President Barack Obama and congressional leaders, struggling to break an impasse over taxes and spending cuts, will regroup Tuesday to seek common ground for a deal to avoid a looming U.S. debt default.
"Failure is not an option," Obama's Treasury secretary, Timothy Geithner, said before the talks got under way.
Obama and top lawmakers from both political parties will hold their third meeting in as many days at the White House at 3:45 p.m. to hammer out a deal to reduce the U.S. deficit and raise the debt ceiling by Aug. 2, when the U.S. Treasury says it will run out of money to pay the country's bills.
A former top economic adviser to Obama, Larry Summers, warned of "financial Armageddon" if the debt limit, which caps how much the United States can borrow, was not raised. But, he said he was confident both sides would reach agreement in time to avert such a scenario.
But the White House and Republican leaders remain far apart on the role of revenues in a deficit-fighting plan.
Obama is pressing for a big, $4 trillion package that would encompass spending cuts, tax increases for top earners, and reform of expensive entitlement programs for the elderly and the poor.
Republicans are pressing for a smaller, $2 trillion deal that is limited to spending cuts.
House of Representatives Speaker John Boehner was briefing his restive Republican caucus on Capitol Hill early Tuesday on the status of the debt talks.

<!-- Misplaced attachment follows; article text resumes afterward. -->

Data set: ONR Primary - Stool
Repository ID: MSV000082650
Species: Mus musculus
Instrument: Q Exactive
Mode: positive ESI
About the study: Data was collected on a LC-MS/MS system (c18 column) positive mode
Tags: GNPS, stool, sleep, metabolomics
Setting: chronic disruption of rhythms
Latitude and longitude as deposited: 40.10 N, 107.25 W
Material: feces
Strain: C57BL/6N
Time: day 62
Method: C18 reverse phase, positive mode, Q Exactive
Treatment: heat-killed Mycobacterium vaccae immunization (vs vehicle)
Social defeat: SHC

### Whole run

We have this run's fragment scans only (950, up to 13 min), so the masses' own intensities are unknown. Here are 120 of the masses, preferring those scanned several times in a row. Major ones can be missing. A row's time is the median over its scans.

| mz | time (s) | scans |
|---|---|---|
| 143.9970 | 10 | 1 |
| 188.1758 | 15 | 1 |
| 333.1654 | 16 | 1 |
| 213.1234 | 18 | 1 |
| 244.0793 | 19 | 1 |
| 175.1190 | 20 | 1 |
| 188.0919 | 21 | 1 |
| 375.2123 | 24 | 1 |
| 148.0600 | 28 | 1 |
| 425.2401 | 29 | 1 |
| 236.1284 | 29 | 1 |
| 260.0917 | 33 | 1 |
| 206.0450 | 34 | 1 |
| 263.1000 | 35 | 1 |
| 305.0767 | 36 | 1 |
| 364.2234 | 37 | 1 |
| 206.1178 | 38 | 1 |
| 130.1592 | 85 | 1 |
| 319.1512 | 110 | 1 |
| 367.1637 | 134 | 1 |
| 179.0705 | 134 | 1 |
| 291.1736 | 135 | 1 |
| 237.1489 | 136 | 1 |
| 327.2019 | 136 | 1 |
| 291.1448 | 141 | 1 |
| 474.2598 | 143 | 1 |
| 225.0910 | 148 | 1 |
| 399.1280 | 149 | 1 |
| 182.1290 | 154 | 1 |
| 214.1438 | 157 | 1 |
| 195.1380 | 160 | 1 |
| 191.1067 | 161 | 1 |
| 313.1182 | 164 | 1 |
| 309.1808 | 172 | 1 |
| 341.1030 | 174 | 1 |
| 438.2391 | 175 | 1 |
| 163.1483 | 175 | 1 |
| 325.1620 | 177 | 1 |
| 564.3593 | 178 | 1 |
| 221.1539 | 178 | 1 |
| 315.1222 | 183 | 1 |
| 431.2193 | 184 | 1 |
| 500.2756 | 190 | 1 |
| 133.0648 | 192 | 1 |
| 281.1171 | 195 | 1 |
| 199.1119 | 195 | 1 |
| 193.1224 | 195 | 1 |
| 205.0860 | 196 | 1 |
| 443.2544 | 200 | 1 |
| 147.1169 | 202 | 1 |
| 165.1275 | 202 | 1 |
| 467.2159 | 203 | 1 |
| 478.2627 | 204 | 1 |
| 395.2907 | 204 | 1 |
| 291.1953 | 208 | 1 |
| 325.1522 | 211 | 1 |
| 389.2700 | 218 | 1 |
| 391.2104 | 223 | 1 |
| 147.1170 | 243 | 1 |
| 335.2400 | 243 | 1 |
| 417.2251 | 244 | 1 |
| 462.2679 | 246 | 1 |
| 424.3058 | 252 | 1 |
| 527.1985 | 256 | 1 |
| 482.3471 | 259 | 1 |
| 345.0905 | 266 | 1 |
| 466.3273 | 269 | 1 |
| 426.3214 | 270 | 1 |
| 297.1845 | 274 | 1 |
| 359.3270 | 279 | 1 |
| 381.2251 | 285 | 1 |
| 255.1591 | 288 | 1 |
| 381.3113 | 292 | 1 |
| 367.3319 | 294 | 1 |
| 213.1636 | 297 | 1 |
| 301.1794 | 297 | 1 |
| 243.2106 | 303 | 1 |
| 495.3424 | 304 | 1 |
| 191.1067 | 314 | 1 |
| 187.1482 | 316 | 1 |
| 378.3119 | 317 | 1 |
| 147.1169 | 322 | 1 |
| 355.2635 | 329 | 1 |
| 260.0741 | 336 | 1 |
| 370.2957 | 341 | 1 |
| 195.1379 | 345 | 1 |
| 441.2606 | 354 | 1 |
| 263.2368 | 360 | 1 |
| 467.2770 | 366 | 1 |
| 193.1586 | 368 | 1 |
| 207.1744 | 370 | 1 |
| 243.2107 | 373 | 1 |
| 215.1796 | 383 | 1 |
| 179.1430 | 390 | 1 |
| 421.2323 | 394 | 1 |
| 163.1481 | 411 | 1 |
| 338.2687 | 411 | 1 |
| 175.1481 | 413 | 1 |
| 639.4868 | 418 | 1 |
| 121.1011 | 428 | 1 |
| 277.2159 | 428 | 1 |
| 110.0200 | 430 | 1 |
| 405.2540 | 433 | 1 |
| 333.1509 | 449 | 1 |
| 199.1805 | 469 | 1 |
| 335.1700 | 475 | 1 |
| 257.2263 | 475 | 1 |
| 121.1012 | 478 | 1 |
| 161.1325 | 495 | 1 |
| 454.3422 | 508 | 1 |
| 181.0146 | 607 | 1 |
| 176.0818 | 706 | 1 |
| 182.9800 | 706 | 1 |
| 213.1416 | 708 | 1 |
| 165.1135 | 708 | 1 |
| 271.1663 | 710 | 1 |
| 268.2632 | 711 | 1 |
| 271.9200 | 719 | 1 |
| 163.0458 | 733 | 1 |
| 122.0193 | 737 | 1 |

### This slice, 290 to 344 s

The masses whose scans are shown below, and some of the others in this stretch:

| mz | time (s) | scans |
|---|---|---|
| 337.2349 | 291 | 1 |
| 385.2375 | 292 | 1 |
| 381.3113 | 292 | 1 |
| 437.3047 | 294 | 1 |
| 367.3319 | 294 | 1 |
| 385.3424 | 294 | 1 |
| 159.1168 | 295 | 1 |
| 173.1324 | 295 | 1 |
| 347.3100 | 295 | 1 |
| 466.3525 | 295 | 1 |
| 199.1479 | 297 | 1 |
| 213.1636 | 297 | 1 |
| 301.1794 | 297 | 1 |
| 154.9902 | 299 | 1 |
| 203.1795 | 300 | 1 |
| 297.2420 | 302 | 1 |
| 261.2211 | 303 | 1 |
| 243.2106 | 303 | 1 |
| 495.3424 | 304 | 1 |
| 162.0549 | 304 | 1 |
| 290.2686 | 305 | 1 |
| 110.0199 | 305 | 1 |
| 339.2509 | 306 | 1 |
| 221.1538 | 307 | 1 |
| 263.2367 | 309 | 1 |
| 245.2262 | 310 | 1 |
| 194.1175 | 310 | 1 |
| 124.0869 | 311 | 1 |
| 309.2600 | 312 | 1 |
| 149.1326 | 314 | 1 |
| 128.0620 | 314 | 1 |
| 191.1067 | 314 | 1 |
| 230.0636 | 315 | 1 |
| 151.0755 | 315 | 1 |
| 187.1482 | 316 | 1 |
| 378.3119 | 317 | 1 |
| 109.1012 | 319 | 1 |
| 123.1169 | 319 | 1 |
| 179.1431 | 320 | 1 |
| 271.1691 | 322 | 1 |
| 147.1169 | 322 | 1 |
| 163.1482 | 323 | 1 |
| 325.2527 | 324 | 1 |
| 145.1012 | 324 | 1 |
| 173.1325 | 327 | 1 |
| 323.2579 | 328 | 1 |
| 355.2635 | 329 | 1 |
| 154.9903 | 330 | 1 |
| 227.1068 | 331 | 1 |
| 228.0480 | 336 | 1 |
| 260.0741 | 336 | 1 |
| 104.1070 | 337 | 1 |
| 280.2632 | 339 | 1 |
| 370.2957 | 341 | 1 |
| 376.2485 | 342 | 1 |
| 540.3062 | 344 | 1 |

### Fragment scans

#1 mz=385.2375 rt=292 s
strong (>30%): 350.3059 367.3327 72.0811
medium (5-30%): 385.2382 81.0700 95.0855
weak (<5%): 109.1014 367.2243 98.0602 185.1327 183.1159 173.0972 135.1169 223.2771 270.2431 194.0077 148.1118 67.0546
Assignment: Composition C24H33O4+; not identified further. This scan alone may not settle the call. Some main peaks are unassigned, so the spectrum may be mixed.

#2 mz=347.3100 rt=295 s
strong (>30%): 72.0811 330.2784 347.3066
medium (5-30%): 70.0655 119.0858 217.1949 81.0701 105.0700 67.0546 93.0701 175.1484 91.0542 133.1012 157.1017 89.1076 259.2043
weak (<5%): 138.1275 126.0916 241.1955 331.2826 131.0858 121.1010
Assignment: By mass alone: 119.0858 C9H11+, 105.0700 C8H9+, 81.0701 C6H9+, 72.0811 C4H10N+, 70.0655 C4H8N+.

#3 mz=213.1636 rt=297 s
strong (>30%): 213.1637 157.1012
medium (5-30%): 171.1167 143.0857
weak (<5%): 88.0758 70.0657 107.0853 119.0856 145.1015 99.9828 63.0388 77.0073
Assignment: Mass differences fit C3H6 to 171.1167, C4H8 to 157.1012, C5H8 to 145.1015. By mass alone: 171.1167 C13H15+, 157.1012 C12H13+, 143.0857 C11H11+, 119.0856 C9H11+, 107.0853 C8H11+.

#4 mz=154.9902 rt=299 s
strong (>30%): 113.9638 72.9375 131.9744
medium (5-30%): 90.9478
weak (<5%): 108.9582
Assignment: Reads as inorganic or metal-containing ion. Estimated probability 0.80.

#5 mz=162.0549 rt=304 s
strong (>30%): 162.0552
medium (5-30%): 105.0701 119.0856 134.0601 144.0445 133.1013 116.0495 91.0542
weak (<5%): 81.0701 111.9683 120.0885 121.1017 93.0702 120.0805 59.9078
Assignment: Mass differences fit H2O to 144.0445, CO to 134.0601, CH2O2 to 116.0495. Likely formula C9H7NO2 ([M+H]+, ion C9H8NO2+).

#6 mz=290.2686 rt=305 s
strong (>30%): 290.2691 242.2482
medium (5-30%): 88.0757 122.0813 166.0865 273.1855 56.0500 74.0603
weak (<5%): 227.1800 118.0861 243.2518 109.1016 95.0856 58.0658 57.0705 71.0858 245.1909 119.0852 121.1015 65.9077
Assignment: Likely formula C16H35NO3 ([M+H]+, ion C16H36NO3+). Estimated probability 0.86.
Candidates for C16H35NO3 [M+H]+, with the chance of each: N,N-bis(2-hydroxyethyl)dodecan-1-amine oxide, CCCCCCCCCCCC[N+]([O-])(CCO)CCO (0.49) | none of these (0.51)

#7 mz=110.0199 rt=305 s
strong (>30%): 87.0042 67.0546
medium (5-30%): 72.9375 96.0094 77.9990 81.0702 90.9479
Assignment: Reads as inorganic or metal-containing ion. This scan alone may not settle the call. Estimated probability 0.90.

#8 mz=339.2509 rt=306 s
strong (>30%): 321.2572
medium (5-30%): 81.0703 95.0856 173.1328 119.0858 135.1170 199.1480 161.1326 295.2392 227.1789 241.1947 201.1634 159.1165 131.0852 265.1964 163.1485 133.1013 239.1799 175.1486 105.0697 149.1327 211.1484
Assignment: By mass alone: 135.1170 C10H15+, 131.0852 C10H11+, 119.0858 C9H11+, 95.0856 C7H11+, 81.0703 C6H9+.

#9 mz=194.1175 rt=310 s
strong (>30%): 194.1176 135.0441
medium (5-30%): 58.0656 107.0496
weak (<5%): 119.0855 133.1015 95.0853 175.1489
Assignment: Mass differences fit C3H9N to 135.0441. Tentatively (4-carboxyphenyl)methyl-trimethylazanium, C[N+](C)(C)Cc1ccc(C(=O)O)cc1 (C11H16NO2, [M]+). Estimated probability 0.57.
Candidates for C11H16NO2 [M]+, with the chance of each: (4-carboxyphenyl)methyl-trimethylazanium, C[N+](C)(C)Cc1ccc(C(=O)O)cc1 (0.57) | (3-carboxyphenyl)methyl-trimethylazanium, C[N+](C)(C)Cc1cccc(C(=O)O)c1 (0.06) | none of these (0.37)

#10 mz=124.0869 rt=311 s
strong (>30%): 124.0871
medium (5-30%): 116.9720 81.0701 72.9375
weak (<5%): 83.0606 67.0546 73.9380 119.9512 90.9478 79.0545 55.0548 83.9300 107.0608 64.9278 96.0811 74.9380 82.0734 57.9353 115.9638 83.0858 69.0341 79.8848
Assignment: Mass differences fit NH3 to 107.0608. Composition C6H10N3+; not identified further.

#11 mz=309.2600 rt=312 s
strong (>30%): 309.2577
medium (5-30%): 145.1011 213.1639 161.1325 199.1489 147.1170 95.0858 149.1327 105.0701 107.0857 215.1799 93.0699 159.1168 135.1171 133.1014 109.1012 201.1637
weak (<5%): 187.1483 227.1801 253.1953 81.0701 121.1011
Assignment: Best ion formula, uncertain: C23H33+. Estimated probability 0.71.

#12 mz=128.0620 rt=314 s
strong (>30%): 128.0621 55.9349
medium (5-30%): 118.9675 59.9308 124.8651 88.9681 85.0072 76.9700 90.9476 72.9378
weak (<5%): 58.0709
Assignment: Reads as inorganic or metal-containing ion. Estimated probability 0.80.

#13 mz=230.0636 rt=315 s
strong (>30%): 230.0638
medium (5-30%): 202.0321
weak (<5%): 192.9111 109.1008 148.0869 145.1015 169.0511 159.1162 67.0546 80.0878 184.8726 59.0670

Republicans have balked at raising the $14.3 trillion U.S. debt limit without steep spending cuts, while Democrats also want to increase revenue by eliminating tax breaks for the wealthy and corporations in some sectors such as the oil and gas industry.
Republicans say any tax increases would hurt a vulnerable economy.
The issue of tax increases is one of the biggest stumbling blocks for both sides as time begins to run short for a deal.
"The urgency is growing," a Democratic official familiar with the talks told reporters Monday. "There is absolutely time to still work this out, but time is also running out."
Failure to act on the debt limit could push the United States back into recession, private economists and Treasury officials have warned. U.S. stocks suffered their worst day in nearly a month Monday, partly because of concern about the stalemate in Washington.
In a letter underlining the need for a swift deal, U.S. business groups wrote to Obama and every member of Congress urging them to increase the debit limit as soon as possible and to commit themselves to a long-term deficit reduction plan.
"Failure to raise the debt ceiling would strike an immediate and serious blow to any economic recovery, and failure to make significant progress on long-term debt reduction will continue the uncertainty which is hampering our investment climate," said Business Roundtable President John Engler.
The letter was signed by the U.S. Chamber of Commerce, Business Roundtable, the Financial Services Forum and the National Association of Manufacturers.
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